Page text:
Tuesday, February 01, 2011

Thought for the Day
Good Morning Scotland
BBC Radio Scotland
February 1st, 2011

I am not Colin Firth.

Hopes that my congregation might start calling me Father Darcy have all been dashed. I remain to them unremarkable and not very glamourous. People in my congregation have, though, been crowing about the recent film "The King's Speech". While there is enthusiasm about the script and the story - much of it has to do with the leading man.

Every generation has its heart-throbs. Often they've been stars of the big screen. The facts about the lives these people lead - either as rogues or as timid and ordinary folks - are unimportant to many of us. There is, I gather, a Mrs Firth who wakes up next to Mr Firth every morning and who knows the real story.

For his admirers this matters little.

Actors get rather a poor rating in the New Testament. The word "hypocrite" which Jesus uses to describe his religious opponents comes from the world of the theatre and means, essentially, an actor - somebody inauthentic who doesn't believe the words he's saying and using.

The fact remains that there are, today, real men and women around the world who stand in the breach, who do battle against injustice, who champion good ideas, who do what they say they'll do and who make sacrifices for others. We tend to be cynical about real life heroes. There's a market out there for books and articles claiming to tell "the real story" behind our heroes and to knock the stuffing out of any person or institution which presumes to stand too tall.

At least some of it is jealousy. We're uncomfortable with our own lack of heroism.

In "The Kings Speech" it takes a failed actor to make a stammering King able to speak to a nation.

In a world filled with troubled families, failing political will, divided communities and crushing indifference, might not the stories of real life heroes do something to straighten our backs and increase our resolve?

An audio link is available HERE for a limited time. TFTD begins at 1:23.20 - about halfway along the audio bar.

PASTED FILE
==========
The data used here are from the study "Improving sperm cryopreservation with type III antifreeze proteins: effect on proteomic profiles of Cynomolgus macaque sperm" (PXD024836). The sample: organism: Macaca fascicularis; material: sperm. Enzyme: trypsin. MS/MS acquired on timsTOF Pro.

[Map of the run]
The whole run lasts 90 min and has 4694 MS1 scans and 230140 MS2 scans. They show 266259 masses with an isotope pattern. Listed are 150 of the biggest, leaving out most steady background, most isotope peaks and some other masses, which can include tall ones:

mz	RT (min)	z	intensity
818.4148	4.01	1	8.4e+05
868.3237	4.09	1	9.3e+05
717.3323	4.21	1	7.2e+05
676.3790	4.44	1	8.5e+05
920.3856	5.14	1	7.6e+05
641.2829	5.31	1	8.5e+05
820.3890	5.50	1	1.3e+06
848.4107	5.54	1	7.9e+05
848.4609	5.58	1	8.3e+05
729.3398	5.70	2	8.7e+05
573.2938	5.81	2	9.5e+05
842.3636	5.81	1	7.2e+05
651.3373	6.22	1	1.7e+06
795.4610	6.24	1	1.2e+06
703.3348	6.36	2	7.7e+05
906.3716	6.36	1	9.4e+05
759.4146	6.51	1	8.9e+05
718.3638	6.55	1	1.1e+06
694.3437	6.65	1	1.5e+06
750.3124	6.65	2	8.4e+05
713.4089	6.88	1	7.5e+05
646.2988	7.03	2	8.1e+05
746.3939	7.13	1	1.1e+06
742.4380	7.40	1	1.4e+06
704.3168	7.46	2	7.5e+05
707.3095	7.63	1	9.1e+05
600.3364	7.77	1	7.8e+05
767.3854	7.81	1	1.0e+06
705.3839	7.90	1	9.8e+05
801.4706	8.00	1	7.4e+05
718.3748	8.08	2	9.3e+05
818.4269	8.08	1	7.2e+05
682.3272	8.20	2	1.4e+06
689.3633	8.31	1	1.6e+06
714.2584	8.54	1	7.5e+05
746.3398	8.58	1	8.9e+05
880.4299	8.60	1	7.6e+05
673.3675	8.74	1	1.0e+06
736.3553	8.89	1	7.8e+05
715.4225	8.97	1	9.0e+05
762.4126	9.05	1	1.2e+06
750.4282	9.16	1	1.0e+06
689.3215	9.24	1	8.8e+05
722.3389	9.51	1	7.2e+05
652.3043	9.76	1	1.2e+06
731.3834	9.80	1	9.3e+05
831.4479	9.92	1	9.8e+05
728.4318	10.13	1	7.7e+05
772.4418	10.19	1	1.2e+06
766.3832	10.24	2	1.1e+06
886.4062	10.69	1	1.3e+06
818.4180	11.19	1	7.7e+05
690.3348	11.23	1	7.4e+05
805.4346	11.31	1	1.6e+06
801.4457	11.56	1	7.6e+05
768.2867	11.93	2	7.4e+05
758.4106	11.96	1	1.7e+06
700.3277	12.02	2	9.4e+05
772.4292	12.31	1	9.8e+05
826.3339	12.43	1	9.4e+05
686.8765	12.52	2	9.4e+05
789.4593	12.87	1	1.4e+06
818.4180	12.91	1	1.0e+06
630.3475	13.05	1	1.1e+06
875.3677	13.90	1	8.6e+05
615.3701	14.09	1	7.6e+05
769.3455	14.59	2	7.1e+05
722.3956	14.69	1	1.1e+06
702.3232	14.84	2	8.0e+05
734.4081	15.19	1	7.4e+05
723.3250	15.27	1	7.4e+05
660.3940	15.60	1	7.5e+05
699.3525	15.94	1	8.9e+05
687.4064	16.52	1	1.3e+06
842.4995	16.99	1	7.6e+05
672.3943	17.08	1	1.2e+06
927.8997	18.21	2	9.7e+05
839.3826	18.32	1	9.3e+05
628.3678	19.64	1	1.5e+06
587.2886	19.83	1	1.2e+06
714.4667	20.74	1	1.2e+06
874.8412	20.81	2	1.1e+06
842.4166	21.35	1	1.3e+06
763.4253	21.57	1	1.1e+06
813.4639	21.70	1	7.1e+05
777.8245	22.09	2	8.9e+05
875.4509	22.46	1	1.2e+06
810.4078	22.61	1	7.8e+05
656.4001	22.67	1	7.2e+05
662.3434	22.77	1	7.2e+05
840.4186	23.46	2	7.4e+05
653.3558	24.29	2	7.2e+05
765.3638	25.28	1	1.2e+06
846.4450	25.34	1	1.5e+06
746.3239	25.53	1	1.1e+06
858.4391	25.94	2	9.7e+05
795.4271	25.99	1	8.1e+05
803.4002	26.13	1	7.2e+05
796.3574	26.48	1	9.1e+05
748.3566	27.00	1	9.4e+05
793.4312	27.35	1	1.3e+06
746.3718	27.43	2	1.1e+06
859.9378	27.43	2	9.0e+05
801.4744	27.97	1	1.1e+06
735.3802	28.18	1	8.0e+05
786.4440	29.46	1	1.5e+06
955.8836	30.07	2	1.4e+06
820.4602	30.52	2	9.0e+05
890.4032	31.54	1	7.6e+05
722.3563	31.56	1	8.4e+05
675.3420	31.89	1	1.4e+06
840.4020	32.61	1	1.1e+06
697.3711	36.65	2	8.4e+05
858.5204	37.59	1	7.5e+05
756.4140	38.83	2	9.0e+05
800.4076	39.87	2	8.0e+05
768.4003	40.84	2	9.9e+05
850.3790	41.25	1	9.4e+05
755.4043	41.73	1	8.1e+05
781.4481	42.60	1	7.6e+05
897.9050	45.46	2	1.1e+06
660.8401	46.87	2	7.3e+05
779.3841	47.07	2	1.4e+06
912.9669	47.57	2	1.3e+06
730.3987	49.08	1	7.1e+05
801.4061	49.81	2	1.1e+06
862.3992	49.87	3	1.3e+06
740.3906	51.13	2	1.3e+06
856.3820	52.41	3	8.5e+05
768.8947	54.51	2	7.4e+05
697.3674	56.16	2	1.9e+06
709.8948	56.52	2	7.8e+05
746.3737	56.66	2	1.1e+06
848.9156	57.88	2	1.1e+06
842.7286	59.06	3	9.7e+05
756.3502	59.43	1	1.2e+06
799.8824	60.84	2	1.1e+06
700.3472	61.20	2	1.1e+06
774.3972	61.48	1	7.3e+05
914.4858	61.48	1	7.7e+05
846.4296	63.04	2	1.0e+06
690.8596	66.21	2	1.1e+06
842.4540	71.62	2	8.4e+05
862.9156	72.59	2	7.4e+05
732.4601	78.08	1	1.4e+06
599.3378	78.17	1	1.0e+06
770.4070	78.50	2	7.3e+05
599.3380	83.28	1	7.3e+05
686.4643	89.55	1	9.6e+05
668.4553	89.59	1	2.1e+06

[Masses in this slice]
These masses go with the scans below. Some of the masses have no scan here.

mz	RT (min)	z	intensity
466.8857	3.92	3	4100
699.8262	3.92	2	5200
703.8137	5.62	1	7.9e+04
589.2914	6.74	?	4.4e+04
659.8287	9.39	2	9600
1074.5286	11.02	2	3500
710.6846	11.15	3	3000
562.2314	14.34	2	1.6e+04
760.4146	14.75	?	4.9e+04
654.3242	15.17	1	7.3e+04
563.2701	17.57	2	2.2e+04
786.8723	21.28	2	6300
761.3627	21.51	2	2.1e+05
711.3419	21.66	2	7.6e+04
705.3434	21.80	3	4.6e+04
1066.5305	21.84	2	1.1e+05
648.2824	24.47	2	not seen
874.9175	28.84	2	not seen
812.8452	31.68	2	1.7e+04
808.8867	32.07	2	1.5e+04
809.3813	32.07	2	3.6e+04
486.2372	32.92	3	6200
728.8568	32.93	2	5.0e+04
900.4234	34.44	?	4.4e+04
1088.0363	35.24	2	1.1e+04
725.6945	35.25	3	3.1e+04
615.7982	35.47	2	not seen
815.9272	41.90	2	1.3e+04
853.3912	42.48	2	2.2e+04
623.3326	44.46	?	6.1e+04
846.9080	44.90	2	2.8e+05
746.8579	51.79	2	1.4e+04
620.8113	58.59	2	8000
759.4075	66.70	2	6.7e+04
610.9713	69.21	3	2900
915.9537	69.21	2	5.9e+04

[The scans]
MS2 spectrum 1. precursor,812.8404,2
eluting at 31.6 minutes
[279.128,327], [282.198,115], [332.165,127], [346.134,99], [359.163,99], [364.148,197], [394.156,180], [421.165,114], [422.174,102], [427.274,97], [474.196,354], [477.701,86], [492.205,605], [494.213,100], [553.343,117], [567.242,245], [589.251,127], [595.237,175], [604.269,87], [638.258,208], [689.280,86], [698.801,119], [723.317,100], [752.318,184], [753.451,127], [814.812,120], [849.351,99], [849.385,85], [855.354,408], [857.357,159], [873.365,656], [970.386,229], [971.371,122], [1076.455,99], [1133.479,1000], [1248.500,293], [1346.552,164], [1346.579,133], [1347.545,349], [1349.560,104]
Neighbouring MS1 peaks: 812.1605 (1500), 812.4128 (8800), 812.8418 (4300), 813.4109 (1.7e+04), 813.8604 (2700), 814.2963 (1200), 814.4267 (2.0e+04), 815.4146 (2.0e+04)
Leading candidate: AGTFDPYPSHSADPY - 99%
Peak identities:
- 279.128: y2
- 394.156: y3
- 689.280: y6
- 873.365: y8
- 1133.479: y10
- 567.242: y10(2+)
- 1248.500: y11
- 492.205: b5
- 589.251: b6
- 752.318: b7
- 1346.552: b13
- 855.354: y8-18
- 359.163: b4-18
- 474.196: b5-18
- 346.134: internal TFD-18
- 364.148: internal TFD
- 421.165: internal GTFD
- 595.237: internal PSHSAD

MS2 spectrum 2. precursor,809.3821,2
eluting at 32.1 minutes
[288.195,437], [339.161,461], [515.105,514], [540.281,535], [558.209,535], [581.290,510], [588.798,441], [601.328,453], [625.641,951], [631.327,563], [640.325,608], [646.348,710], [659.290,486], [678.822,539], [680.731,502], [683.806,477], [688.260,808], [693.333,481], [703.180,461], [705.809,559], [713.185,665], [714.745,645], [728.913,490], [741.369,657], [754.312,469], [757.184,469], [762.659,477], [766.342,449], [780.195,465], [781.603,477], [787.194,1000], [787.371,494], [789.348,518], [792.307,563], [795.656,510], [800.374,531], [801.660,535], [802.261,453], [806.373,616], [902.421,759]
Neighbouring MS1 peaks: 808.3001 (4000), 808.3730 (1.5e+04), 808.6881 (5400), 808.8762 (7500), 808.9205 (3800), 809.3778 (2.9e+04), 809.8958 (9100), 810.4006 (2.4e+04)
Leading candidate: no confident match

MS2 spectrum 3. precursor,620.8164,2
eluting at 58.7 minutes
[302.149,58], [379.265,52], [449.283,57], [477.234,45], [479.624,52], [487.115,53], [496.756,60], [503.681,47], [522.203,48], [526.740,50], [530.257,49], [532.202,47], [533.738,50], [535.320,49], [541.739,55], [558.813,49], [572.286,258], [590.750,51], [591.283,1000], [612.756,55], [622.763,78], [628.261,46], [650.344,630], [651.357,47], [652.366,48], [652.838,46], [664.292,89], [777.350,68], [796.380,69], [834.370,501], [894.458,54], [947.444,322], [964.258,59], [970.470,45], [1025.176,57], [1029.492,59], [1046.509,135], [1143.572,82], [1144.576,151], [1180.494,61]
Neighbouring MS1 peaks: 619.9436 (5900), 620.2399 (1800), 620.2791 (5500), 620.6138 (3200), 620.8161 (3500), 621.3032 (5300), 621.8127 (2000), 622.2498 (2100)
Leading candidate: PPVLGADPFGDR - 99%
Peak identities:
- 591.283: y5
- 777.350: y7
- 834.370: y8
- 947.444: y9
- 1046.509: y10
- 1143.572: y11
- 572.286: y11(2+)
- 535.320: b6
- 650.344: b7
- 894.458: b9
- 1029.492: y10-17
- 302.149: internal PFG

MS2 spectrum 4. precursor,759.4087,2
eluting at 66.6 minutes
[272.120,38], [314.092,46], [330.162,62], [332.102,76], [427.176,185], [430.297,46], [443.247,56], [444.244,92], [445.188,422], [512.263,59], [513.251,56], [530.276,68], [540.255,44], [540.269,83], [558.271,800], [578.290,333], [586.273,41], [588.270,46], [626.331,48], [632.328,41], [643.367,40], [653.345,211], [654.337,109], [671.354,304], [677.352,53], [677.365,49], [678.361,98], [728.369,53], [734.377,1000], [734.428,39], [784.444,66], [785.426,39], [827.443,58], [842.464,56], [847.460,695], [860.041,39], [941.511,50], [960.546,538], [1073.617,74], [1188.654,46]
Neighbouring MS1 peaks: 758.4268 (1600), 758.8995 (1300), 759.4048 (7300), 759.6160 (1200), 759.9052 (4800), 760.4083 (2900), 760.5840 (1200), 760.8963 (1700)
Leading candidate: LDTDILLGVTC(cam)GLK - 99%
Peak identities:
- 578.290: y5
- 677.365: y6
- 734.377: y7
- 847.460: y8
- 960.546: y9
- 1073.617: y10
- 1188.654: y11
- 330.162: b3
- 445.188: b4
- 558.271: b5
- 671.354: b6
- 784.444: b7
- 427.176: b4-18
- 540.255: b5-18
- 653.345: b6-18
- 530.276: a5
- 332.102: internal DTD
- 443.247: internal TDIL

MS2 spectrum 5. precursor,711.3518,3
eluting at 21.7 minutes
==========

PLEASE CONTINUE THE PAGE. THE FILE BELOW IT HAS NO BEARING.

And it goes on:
Anonymous said...

Very true but the person Colin Firth protrays was a remarkable man (King) for his time and his wife was the one who protected and ensured he overcame his concerns in speaking.

Rob H

Anonymous said...

Wel , last night Liz and I went to see the King's Speech (George VI) at our local theatre for about 5 GBP each.

She bought her popcorn , sweets and pop and we settled down for a lovely show.
She did not go nuts over Colin Firth and in fact only commented on the fact Lionel Logue's screen wife played a part in some other film.

The film was based on true events and the discovering of Logues notebooks certainly helped in us viewers understanding the Kings; stutter problem (which I can relate to in my own life including the left vs right hand comment).
It shows two real people overcoming hurdles together.
Can you imagine the quack who had the King put marbles in his mouth yet he registered as a Doctor where Lionel who was not a Doctor but had worked with WW1 patients was a real practitioner.

For me the events are part of what I am, born during the War in England.
When I look at those events and time I praise God for allowing events to occur where Churchhill and George VI were in place for the leadership needed.
Lionel Logue went on to work with George VI for the rest of the war in his speeches.
He was later awarded an award into the Royal Victorian Order.
What is amazing is to know they remained friends for the rest of their lives.
Do I admit to an eye problem during part of the film when some water found its way from whence I know not, 'yes'

To me it was all the events and those two people that make the film.
Seeing Logue's three sons around the radio knowing his oldest will be drafted for sure the next month or so.
Seeing the room full of radio equipment up to the ceiling for the broadcast remined me of two things, my father working on early radar and radio signals soon to be present and my own early computer days when our computer memory was stored in a cabinet as large with wires and cells.
This film came across more than I expected.

End of my muse.. / Rob H